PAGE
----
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Season of the hives: Two learn the ins and outs of beekeeping together
MONROE - There's one thing Pat Holmstrom and Bob Beck want to make clear about their foray into beekeeping this summer:

"Just make sure to let everyone know we're beginners," Holmstrom says. It's been a common refrain as he and Beck, both of Monroe, checked on their beehives together throughout the season. They've often remarked how a more seasoned beekeeper might get a good laugh at the way they were working.

The knowledge needed to start and keep a healthy hive often passes from one beekeeper to another: Holmstrom actually started keeping bees last year, learning from Eric Anderson.

He in turn got Beck interested during their semi-monthly visits when they "discussed the problems with the world," as Beck says.

"Obviously we talked about what we're interested in, and he (Pat) talked a lot about the bees - he was really into it," Beck says. "I had been aware for some time, with my reading about environmental things, how the bees were under stress and how important they are to our survival. So I thought, I better get into this and do my part to help."

And so in April, the two picked up their packages of bees, each containing 10,000 to 12,000 bees, including the queen, the lifeblood of the hive. They went about the task of installing the bees into the hives on their respective property.

The first night, Holmstrom installed three newly-built hives with bees, carrying a fourth hive over from last year, while Beck started with one package in the top-bar hive he built during the last winter.

They had to remove and place the queen inside the hive, which is covered in swarming bees, and with a quick downward shake or two, drop the remaining bees into the new hive. Then the hive was covered, and inverted cans of sugar water placed on the top to slowly feed the bees. Another cover was added before moving on to the next hive.

The start-up process went smoothly for Holmstrom. But for Beck, the process finished with some uncertainty as to whether the queen was actually in the hive - he thought he might have dropped her on the ground.

He checked the hives every week or two, and his fears were later confirmed.

"There wasn't a queen," Beck says. "I saw the hive declining and there was no brood (baby bees) at all. After that I had to decide whether to get another queen, or wait and see if they would develop their own.

"By the time I decided, they had developed their own."

Beck's experience epitomizes what Holmstrom joked is the beekeeper's "emotional relationship" with the queen.

"The psychology of beekeepers, they go from super high, when everything's going well, to the depths of despair, when they think they lost their queen - typical beekeeper mentality," Holmstrom says.

They learned from their mistakes along the way. The first night, they wore only a protective head mask and ended up swatting away bees that landed on them, and got a few stings.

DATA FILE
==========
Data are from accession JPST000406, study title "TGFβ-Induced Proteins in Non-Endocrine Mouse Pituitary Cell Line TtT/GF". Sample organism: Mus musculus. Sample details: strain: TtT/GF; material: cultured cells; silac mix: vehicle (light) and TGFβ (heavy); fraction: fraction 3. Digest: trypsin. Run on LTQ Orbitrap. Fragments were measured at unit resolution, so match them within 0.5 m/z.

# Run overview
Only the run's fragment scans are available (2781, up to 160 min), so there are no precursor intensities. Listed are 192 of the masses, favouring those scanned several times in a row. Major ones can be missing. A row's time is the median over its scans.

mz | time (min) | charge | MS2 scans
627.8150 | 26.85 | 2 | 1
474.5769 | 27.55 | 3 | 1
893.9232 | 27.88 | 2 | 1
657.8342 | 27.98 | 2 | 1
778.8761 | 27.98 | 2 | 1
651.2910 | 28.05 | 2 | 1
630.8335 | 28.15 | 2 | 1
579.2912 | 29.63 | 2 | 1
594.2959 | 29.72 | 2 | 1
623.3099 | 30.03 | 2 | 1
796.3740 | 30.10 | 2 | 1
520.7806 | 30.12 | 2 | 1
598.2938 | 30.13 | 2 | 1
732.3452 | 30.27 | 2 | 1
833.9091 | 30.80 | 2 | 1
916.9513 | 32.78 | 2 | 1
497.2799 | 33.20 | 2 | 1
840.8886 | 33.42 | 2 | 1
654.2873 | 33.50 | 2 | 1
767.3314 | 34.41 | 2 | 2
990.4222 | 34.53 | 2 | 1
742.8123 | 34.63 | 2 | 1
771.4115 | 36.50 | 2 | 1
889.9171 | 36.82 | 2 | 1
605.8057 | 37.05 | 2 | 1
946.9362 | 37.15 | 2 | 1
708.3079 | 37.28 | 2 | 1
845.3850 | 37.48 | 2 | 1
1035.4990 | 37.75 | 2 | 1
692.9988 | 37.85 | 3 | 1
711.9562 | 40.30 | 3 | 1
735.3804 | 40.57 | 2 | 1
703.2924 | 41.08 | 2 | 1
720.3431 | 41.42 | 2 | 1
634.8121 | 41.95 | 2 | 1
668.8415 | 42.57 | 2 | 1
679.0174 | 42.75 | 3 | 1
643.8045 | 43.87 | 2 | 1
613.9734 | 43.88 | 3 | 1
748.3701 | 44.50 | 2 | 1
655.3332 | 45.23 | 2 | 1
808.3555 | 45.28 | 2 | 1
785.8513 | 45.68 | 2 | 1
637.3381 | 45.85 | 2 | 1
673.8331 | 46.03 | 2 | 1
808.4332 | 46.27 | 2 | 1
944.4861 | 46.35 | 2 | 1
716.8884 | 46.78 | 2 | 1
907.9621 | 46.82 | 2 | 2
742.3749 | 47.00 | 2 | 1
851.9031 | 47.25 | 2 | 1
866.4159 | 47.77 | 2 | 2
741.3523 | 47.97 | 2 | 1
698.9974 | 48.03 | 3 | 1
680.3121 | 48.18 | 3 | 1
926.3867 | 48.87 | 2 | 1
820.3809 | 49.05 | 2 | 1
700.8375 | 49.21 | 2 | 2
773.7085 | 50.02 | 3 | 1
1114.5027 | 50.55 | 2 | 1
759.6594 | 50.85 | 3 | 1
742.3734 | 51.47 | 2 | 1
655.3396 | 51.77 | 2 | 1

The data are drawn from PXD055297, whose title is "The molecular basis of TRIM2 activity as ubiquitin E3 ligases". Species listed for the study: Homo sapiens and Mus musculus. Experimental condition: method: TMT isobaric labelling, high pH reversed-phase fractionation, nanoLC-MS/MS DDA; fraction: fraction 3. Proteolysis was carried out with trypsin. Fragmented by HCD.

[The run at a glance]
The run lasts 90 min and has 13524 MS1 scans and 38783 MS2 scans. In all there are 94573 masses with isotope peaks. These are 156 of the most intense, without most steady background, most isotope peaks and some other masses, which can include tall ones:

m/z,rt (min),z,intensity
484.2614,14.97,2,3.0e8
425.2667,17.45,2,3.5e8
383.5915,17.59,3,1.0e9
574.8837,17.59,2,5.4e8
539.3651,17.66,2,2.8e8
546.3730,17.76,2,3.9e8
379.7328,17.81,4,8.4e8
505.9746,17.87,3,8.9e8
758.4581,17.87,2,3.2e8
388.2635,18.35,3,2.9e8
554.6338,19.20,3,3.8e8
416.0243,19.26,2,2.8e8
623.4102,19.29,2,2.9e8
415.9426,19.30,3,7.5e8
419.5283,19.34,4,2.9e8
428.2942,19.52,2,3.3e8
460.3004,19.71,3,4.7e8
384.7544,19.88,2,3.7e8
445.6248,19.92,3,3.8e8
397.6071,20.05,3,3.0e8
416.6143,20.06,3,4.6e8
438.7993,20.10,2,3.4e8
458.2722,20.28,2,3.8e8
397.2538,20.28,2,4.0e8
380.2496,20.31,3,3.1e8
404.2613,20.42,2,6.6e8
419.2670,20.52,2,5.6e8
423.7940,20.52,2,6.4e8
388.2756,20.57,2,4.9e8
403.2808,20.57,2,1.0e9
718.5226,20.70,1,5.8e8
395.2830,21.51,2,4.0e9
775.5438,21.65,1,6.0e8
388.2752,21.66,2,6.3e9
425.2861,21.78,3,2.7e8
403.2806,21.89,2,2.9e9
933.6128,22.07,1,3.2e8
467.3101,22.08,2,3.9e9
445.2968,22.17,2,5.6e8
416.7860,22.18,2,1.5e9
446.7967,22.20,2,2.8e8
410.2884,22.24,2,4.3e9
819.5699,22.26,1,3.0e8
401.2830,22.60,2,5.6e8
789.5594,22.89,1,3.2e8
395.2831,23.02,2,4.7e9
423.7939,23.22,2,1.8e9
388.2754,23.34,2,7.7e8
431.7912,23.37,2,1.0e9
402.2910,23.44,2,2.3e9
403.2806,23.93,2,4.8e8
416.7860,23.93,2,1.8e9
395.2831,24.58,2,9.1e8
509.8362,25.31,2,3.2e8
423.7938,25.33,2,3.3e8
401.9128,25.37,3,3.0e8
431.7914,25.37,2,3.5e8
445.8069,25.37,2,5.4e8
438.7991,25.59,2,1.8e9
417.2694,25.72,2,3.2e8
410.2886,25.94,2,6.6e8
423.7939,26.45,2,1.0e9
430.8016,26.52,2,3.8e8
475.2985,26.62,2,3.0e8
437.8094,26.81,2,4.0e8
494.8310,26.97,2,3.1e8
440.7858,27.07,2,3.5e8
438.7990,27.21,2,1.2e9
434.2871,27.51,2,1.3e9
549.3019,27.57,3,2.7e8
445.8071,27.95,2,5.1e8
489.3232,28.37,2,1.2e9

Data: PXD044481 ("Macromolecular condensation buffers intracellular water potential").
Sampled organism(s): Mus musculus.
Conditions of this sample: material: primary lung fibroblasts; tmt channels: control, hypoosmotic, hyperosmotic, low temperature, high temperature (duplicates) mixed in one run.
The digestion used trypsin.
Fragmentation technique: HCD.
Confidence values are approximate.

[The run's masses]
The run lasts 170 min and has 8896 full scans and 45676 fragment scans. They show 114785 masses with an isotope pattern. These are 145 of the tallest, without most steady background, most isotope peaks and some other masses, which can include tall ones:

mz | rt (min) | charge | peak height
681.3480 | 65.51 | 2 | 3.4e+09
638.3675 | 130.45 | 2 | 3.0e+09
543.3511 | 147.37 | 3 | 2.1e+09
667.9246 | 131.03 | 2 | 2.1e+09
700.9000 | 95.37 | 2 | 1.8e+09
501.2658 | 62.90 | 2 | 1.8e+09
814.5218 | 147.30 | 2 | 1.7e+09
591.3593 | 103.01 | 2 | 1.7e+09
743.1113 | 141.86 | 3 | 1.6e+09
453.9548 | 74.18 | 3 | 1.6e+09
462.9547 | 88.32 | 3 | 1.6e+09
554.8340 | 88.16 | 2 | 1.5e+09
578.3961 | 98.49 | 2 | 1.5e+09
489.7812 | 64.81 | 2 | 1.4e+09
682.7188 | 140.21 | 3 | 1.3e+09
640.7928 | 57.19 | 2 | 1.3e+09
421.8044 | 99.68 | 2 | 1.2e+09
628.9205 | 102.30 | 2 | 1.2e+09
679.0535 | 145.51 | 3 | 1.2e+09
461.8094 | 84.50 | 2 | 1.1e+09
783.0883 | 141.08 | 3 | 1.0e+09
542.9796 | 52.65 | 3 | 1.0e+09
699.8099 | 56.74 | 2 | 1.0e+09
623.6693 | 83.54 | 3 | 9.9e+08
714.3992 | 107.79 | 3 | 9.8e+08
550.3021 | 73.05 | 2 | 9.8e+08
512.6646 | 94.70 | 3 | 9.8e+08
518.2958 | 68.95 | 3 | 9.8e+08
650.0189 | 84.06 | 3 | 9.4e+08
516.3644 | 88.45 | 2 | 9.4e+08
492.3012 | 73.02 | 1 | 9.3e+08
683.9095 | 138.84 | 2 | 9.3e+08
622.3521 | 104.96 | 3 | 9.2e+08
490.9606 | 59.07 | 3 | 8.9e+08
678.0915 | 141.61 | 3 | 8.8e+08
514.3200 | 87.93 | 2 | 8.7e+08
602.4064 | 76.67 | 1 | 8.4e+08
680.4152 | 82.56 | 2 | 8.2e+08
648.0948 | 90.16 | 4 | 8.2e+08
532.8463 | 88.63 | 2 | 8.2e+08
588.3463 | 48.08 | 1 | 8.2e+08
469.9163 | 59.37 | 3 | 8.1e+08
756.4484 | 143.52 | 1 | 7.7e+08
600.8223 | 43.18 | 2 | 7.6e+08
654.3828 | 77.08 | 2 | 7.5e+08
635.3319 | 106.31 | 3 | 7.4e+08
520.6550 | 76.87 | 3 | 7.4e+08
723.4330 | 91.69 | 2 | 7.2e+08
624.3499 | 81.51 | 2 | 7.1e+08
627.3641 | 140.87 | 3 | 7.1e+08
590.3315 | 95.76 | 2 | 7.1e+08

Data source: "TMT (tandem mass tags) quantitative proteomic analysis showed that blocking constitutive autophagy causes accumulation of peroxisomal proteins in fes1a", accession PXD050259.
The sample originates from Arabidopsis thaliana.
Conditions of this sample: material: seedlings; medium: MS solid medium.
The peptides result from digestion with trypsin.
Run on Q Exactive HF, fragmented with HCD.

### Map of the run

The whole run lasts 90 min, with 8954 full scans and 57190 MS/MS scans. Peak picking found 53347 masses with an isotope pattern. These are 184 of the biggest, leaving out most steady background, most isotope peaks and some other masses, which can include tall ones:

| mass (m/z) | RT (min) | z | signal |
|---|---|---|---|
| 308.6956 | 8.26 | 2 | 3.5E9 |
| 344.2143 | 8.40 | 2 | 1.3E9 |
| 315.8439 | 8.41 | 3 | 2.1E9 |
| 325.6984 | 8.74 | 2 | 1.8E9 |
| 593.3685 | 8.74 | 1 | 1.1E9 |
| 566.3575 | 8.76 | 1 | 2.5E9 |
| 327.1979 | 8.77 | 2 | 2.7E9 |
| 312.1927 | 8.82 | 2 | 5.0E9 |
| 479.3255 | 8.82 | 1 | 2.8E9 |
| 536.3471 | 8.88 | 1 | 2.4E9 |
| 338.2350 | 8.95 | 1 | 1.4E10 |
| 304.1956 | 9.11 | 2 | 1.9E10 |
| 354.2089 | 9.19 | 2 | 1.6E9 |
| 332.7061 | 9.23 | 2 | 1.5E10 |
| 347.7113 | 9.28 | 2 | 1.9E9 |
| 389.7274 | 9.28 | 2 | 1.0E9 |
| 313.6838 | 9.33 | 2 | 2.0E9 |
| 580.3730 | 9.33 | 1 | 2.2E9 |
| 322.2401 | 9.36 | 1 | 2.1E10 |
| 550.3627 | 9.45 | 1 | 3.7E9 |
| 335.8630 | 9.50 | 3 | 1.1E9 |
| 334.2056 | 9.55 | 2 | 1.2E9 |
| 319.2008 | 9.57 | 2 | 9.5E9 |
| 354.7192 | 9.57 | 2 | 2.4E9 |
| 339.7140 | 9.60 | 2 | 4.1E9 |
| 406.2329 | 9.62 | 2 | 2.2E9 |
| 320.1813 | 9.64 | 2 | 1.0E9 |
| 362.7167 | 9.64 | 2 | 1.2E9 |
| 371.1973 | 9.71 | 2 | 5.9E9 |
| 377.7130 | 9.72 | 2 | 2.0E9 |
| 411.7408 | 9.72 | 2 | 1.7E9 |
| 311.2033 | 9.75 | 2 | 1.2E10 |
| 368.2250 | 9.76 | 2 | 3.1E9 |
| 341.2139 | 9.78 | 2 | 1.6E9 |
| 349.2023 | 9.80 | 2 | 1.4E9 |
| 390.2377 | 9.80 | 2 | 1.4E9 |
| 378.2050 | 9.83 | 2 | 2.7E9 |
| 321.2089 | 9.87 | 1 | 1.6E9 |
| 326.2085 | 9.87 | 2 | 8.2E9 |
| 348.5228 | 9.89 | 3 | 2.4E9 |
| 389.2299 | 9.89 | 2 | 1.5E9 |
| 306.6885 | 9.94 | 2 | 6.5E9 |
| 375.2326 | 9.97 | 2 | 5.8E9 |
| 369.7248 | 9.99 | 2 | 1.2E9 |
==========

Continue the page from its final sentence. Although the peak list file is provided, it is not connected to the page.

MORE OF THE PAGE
They now wear protective bee suits when they check their hives. To check on the colony's health, they take the hive's cover off, pull a frame out and closely inspect for new brood, honey production and the queen.

On one trip out, as bees fly around the two, Holmstrom pointed and joked, "That's no drone dressed in drag," as he found the queen with a green dot painted on its back that he bought and added to his nucleus hive on Beck's property. That hive is a smaller version of a normal beehive created from parts of a larger colony during the summer.

Holmstrom says one of the first questions always posed to him is what he's going to do with the honey. But honey was far down the list of priorities when he began.

"All I wanted was some bees living around the place when I first started. I didn't know I was going to get interested. It seems like I got interested in it, and one hive wasn't enough. You've got to have more," Holmstrom says.

His second season has worked out well, he says.

"My expectations have been pretty low, but it worked out great this year again.

"I'm just having fantastic luck with bees," he says. But Holmstrom also knows that luck can easily run out. "You know it can't last.

"Although I do keep wandering around finding four-leaf clovers this summer" he says, opening a notebook displaying four, four-leaf clovers.

Even with a few hiccups in the first year of beekeeping - a sting to the temple from an angry bee resulted in half of his face swelling - Beck recognizes it's been a great learning experience.

"If I did have to start over, I'll be ahead of the game," he says.

Beck is optimistic that his hive has made a turnaround. As of mid-August, he had a "fair amount of brood."

And he recently found a large population of bees in his hive. In the hopes they will survive, he doesn't plan to harvest any honey.

"They're going to need all they can make to survive the winter," he says.

He's not worried about not having honey from his hive. "I've gotten enough honey from Holmstrom this fall."